“ I remember one young man who when we started said he was from the dark side ,” Casey said . “ He said his mentor wouldn ’ t like his music and he was dressed all in black . The mentor was very accepting and asked to listen to his music . Three years later he was in a dress shirt and tie and ready to interview for a job . He had a plan for after graduation and his future . I think each school district has its own stories like that .”
Anyone can join the after school program , but they first start with kids who are at risk for not graduating , are in foster care or have domestic violence in the home . “ We won ’ t shut the door on anyone though ,” Raber said . The after school program will start on the following dates : Ridgewood – Oct . 9 ; River View – Oct . 10 ; and

Mentor testimonies

Tim Kohler : “ This has been a great experience for me . The kids have given me as much as I have them and it gave me the opportunity to give back to the youth of the community .” Suellen Husted : “ When I first became part of the program , it seemed like it took a while for the kids to ‘ warm up ’ to the mentors . Now we seem to know each other , almost like family . We kid around , and know each other ’ s moods . We can talk about things and give our opinion to one another . I would like to think we are modeling appropriate adult behavior to our mentees .” Katie Hultz : Katie believes mentoring is important to our youth and community “ because so many kids fall through the cracks and don ’ t have any idea what they are going through . The after school mentoring program fills a gap in support for them .” She wishes there was a mentoring program like this when she was a child . Frank Kline : “ Every child is a gift from God and deserves to be treated with kindness and respect . If I can give that to one child , how awesome is that ? Being a mentor is an honor and privilege ! I get to hang out with the coolest kids ! I believe I have learned more from them than they have from me .”
Coshocton – Oct . 11 . One person who already can ’ t wait to join the kids at the program is First Step ’ s intern Odessa Gonter . “ I ’ m really excited to dive in and get to know the kids and help with the program ,” she said . Gonter is a student at the COTC Coshocton Campus . “ We appreciate COTC working with First Step and providing us with Odessa and her energy ,” Casey said .
They also are appreciative of the Community Connectors Grant during the programs first two years and help from McWane Ductile , AK Steel , Job and Family Services , Kiwanis and Wal-Mart .
First Step is a United Way agency . For more on First Step and its after school mentoring program , call 740- 622-8504 .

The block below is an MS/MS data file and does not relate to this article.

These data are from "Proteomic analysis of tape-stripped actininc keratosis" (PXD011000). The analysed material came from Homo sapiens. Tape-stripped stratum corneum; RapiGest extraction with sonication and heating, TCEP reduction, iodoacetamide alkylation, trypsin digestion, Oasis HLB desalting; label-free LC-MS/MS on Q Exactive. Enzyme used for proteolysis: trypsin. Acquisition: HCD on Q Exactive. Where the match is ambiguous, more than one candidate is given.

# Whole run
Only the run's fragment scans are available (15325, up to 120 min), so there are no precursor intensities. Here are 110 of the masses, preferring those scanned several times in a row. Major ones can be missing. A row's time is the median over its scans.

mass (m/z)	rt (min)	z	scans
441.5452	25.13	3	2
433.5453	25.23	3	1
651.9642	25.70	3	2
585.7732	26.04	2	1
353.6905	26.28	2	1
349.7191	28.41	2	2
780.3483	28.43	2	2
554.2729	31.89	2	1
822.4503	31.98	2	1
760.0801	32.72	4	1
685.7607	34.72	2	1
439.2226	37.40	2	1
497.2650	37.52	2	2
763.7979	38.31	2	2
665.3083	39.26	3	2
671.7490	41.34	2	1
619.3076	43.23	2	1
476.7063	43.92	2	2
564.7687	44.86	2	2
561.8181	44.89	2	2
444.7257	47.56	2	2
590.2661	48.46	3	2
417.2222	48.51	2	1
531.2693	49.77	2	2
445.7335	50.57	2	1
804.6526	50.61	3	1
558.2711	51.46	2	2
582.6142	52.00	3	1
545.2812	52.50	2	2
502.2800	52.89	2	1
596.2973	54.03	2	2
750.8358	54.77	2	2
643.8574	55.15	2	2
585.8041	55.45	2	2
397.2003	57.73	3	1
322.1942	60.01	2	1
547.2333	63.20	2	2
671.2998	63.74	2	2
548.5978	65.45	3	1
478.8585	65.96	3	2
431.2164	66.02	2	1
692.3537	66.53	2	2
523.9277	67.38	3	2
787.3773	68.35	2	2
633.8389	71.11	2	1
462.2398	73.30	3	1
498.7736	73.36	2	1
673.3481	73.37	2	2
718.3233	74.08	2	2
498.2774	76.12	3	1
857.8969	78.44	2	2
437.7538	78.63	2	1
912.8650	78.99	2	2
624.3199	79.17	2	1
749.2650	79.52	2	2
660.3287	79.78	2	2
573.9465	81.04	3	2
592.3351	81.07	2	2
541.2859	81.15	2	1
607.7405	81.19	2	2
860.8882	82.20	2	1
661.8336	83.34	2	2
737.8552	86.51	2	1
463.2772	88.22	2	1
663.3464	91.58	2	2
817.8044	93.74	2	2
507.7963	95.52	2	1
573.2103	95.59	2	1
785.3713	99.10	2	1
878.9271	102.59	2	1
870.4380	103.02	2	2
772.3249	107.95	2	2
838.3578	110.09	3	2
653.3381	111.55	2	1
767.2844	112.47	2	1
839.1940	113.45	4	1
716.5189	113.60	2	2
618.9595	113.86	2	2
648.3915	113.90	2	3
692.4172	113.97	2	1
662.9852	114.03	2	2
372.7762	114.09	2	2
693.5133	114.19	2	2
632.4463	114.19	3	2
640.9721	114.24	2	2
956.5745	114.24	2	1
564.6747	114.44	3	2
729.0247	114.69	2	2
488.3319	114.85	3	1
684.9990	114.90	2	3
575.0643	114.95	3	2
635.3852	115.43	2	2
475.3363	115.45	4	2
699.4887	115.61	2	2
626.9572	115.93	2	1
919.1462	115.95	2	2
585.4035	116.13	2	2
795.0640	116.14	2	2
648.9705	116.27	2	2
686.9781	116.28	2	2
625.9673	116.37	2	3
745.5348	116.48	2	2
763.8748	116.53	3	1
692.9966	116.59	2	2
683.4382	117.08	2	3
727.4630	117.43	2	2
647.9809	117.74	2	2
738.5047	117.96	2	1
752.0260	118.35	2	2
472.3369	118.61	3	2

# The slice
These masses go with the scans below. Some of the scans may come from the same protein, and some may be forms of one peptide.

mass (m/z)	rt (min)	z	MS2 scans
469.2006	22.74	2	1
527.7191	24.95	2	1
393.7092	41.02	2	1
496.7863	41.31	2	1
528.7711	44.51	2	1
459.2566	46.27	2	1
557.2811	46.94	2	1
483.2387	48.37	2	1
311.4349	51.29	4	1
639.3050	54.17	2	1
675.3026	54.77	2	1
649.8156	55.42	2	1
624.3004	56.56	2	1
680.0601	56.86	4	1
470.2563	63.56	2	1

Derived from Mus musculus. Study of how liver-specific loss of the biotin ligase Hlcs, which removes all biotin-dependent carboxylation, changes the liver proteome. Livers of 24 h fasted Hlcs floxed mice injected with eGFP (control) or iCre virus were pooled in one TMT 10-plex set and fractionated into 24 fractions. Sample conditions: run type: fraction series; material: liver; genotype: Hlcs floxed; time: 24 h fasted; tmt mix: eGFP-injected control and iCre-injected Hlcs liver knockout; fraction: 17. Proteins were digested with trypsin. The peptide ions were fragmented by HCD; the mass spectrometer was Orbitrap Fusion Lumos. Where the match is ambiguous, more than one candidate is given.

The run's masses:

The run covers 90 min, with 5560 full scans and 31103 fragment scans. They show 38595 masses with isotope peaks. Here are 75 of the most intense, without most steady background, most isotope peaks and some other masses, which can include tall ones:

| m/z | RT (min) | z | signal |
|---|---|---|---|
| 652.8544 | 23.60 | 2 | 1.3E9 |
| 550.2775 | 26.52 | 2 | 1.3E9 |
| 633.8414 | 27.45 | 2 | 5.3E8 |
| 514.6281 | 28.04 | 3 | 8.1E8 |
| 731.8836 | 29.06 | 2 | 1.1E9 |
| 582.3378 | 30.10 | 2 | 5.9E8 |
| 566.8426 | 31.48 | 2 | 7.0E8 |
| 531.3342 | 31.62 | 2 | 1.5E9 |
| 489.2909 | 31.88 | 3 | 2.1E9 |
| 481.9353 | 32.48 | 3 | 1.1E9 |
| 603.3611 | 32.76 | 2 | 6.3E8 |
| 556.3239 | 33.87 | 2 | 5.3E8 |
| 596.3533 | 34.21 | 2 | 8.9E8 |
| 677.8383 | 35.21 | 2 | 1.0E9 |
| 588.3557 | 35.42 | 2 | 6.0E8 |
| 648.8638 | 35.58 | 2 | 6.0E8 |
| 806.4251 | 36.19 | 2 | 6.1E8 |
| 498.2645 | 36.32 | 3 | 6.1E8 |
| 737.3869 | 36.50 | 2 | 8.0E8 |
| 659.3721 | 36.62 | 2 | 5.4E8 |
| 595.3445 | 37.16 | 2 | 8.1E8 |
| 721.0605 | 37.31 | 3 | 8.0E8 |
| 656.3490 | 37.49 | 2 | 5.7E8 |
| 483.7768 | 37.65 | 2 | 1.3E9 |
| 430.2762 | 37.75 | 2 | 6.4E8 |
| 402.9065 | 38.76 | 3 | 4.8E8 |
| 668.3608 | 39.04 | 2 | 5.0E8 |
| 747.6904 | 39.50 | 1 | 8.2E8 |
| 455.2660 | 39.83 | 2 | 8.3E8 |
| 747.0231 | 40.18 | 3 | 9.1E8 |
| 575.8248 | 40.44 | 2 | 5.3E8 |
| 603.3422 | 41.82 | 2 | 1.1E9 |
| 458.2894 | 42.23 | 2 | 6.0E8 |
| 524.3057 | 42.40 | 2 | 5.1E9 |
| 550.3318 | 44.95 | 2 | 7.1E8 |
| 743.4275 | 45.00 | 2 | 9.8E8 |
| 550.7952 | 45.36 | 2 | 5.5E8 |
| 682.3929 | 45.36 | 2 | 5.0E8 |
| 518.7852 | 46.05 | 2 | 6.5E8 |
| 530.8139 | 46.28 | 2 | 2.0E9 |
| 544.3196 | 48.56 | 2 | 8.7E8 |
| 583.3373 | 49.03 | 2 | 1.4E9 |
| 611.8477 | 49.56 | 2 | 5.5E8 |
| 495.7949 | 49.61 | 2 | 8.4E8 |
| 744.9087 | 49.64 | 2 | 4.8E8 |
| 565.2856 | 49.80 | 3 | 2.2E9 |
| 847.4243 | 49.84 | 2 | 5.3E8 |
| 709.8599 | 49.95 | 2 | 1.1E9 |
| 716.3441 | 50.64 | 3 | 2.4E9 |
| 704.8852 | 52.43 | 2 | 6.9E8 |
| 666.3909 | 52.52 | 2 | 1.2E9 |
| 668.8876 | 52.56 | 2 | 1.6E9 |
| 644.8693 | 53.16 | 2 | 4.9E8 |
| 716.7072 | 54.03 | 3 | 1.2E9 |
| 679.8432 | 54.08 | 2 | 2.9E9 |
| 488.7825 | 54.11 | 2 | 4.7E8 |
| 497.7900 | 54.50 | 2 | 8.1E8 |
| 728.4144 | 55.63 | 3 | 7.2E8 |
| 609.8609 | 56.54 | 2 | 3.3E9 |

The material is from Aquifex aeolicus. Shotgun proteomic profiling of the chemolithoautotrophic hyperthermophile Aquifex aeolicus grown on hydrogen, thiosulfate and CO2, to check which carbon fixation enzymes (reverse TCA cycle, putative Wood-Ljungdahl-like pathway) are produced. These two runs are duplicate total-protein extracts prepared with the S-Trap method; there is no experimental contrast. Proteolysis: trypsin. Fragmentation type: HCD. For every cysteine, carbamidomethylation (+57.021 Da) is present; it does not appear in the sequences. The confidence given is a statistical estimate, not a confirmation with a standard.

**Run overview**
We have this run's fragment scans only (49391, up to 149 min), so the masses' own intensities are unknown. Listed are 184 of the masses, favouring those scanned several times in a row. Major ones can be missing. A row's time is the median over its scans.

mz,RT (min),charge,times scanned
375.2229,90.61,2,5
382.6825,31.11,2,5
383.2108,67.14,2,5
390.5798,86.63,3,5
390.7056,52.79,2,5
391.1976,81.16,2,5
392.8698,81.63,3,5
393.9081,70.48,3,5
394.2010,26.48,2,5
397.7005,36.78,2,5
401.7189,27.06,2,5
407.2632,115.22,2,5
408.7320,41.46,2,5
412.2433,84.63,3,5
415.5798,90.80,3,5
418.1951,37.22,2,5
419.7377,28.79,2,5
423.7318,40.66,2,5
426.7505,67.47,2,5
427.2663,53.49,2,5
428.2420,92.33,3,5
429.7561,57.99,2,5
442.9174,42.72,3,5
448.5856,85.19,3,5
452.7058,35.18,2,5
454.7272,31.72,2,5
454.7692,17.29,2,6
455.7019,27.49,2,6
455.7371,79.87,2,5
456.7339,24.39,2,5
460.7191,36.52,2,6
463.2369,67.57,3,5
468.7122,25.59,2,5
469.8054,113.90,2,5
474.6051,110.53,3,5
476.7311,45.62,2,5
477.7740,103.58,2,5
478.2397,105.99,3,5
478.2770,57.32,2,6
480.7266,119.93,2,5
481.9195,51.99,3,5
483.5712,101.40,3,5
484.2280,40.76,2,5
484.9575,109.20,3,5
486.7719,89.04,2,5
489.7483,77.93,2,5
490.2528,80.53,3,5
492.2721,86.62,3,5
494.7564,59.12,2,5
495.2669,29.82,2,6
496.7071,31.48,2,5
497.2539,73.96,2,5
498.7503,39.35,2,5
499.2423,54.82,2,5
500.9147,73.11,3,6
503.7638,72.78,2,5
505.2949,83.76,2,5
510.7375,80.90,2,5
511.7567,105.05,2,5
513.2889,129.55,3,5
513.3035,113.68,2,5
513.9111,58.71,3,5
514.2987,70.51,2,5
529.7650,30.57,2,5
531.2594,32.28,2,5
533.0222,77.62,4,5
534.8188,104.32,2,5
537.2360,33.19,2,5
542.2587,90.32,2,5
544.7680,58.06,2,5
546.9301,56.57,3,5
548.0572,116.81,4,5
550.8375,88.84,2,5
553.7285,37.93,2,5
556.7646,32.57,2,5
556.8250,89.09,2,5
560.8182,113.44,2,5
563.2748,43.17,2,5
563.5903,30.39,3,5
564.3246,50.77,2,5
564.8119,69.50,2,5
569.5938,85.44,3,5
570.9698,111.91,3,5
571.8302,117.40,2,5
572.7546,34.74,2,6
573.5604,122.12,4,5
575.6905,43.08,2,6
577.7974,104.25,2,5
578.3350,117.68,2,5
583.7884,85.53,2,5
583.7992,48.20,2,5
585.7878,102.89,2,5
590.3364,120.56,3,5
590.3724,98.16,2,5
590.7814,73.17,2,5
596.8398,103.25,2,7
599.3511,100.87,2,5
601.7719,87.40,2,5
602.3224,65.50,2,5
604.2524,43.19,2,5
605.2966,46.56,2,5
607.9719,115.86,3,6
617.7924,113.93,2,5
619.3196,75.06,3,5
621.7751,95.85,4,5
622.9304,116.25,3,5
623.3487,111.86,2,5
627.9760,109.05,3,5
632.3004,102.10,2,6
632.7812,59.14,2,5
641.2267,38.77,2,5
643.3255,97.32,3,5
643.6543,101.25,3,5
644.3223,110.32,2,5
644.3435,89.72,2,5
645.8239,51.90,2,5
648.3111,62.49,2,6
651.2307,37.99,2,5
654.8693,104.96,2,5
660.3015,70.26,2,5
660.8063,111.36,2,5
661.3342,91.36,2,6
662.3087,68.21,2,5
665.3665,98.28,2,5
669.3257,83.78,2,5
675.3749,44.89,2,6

8 THE BEACON |  MEMORIES SEPTEMBER 16, 1958 504-510 Main Street was the new home for Carton’s Shoe Store. Opening the previous Th ursday, the store was offi cially a rousing success. Boasting one of the most modern store setups in Coshocton, the store saw more than 4,000 people visit in the fi rst two days of business, and passed out more than 2,000 roses to the lovely ladies who walked through its doors. Th e fi rst customer following the grand-reopening was retired steel-worker G.R. Walker. Carton’s fi rst opened in 1909 and had served Coshocton ever since, and if the reopening was any indication, it would continue to for some time. Th omas Carton, owner and operator and son of founder Th omas Carton Sr., thanked the community and was very pleased with their response to the opening. SEPTEMBER 21, 1968 Oct. 7, 1966 was the date of Ridgewood’s last football victory. Th at is “was” as the previous night, the Gener- als broke their 16 game losing streak. Meadowbrook’s Colts were their opponents and off ered little resis- tance to Coach Bill Caudill’s Generals. Th e Colts were crushed 30-8 ending three seasons of bitter defeat. SEPTEMBER 19, 1978 Th e Lady Bears volleyball team had claimed their fi fth win on the courts of Utica. Yet to be beaten, the Bears beat back host Utica in non-conference games 15-4 and 15-13. SEPTEMBER 17, 1988 28-0. Th at was the score Friday night at West Lafay- ette following a visit from Coshocton’s Redskins. Th e victory marked CHS’ 16th straight win. All information was obtained from microfi lm of the Coshocton Tribune at the Coshocton County Library. www.coshoctonbeacontoday.com SEPTEMBER 19, 2018 Mentors needed for after school program By Josie Sellers josie@coshoctoncountybeacon.com COSHOCTON – First Step is starting the fourth year of its after school mentoring program and is looking for more volunteers to join the team. An informational meeting will be held at 6:30 p.m. Tuesday, Sept. 25 at First Step’s new location, 647 Locust St. “Mentors have to be consistent and willing to be there every week with the students,” said Robin Snider, youth prevention education coordinator. Th e after school mentoring program is open to stu- dents in seventh through ninth grade at Coshocton, Ridgewood and River View schools. Coshocton’s meet- ings are held from 3 to 4:15 p.m. on Th ursdays, Ridge- wood meets at the middle school from 3 to 4:30 p.m. on Tuesdays and River View meets at the junior high from 3 to 4:30 p.m. on Wednesdays. “We have students who were involved with the pro- gram for three years and now as sophomores want to give back and help out,” Snider said. Mentors will need to fi ll out an application, have a background check done and go through a training. “We want them to know how to handle any issues that may arise,” said Jessalyn Raber, on-site co-facilitator. Vicki Laudick Casey, executive director of First Step, said they also discuss with volunteers what it means to be a mentor and about being judgmental. It also is explained to volunteers that no outside contact is to take place with the student they are paired with. Th ey are not allowed to exchange text messages, e-mails or connect on social media. Qualities First Step is looking for are people who are nonjudgmental and willing to listen to and understand where youth are coming from. “We fi nd that most kids want someone that will listen to them,” Raber said. Casey agreed with her. “It’s not about changing the child,” she said. “It’s about accepting them.” Th e fi rst half hour of the program is set aside for par- ticipants to have a snack and enjoy one-on-one conver- sation with their mentor. Th en they have presenters who cover a variety of topics from martial arts to yoga to card making. “We have a lot of cool, upbeat activities planned,” Ra- ber said. “Th e kids have really looked forward to getting to do new things.” Th e program runs from October to May and Snider said she has seen the kids’ self-esteem improve during that time. Raber added that she’s also seen many of the students become more sociable. “I remember one young man who when we started said he was from the dark side,” Casey said. “He said his mentor wouldn’t like his music and he was dressed all in black. Th e mentor was very accepting and asked to lis- ten to his music. Th ree years later he was in a dress shirt and tie and ready to interview for a job. He had a plan for after graduation and his future. I think each school district has its own stories like that.” Anyone can join the after school program, but they fi rst start with kids who are at risk for not graduating, are in foster care or have domestic violence in the home. “We won’t shut the door on anyone though,” Raber said. Th e after school program will start on the following dates: Ridgewood – Oct. 9; River View – Oct. 10; and Mentor testimonies Tim Kohler: “This has been a great experience for me. The kids have given me as much as I have them and it gave me the opportunity to give back to the youth of the community.” Suellen Husted: “When I fi rst became part of the program, it seemed like it took a while for the kids to ‘warm up’ to the mentors. Now we seem to know each other, almost like family. We kid around, and know each other’s moods. We can talk about things and give our opinion to one another. I would like to think we are modeling appropriate adult behavior to our mentees.” Katie Hultz: Katie believes mentoring is important to our youth and community “because so many kids fall through the cracks and don’t have any idea what they are going through. The after school mentoring program fi lls a gap in support for them.” She wishes there was a mentoring program like this when she was a child. Frank Kline: “Every child is a gift from God and deserves to be treated with kindness and respect. If I can give that to one child, how awesome is that? Being a mentor is an honor and privilege! I get to hang out with the coolest kids! I believe I have learned more from them than they have from me.” Coshocton – Oct. 11. One p W'6v&VG6( BvBFFRG2@FR&w&2f'7B7FW( 2FW&FW76vFW"( Ğ( &VǒW6FVBFFfRBvWBFrFRG0BVvFFR&w&( 6R6BvFW"27GVFVBBFR4D2667F6W2( vR&V6FR4D2v&rvFf'7B7FW@&fFrW2vFFW76BW"VW&w( 66W6BFW6&R&V6FfRbFR6VG6V2ЧF'2w&BGW&rFR&w&2f'7BGvV'2BVg&5vRGV7FR7FVV"Bf֖ǒ6W"Чf6W2v2Bv'Bf'7B7FW2VFVBvvV7f"&Rf'7@7FWBG2gFW"66VF&r&w&6sCУc#"ӃSB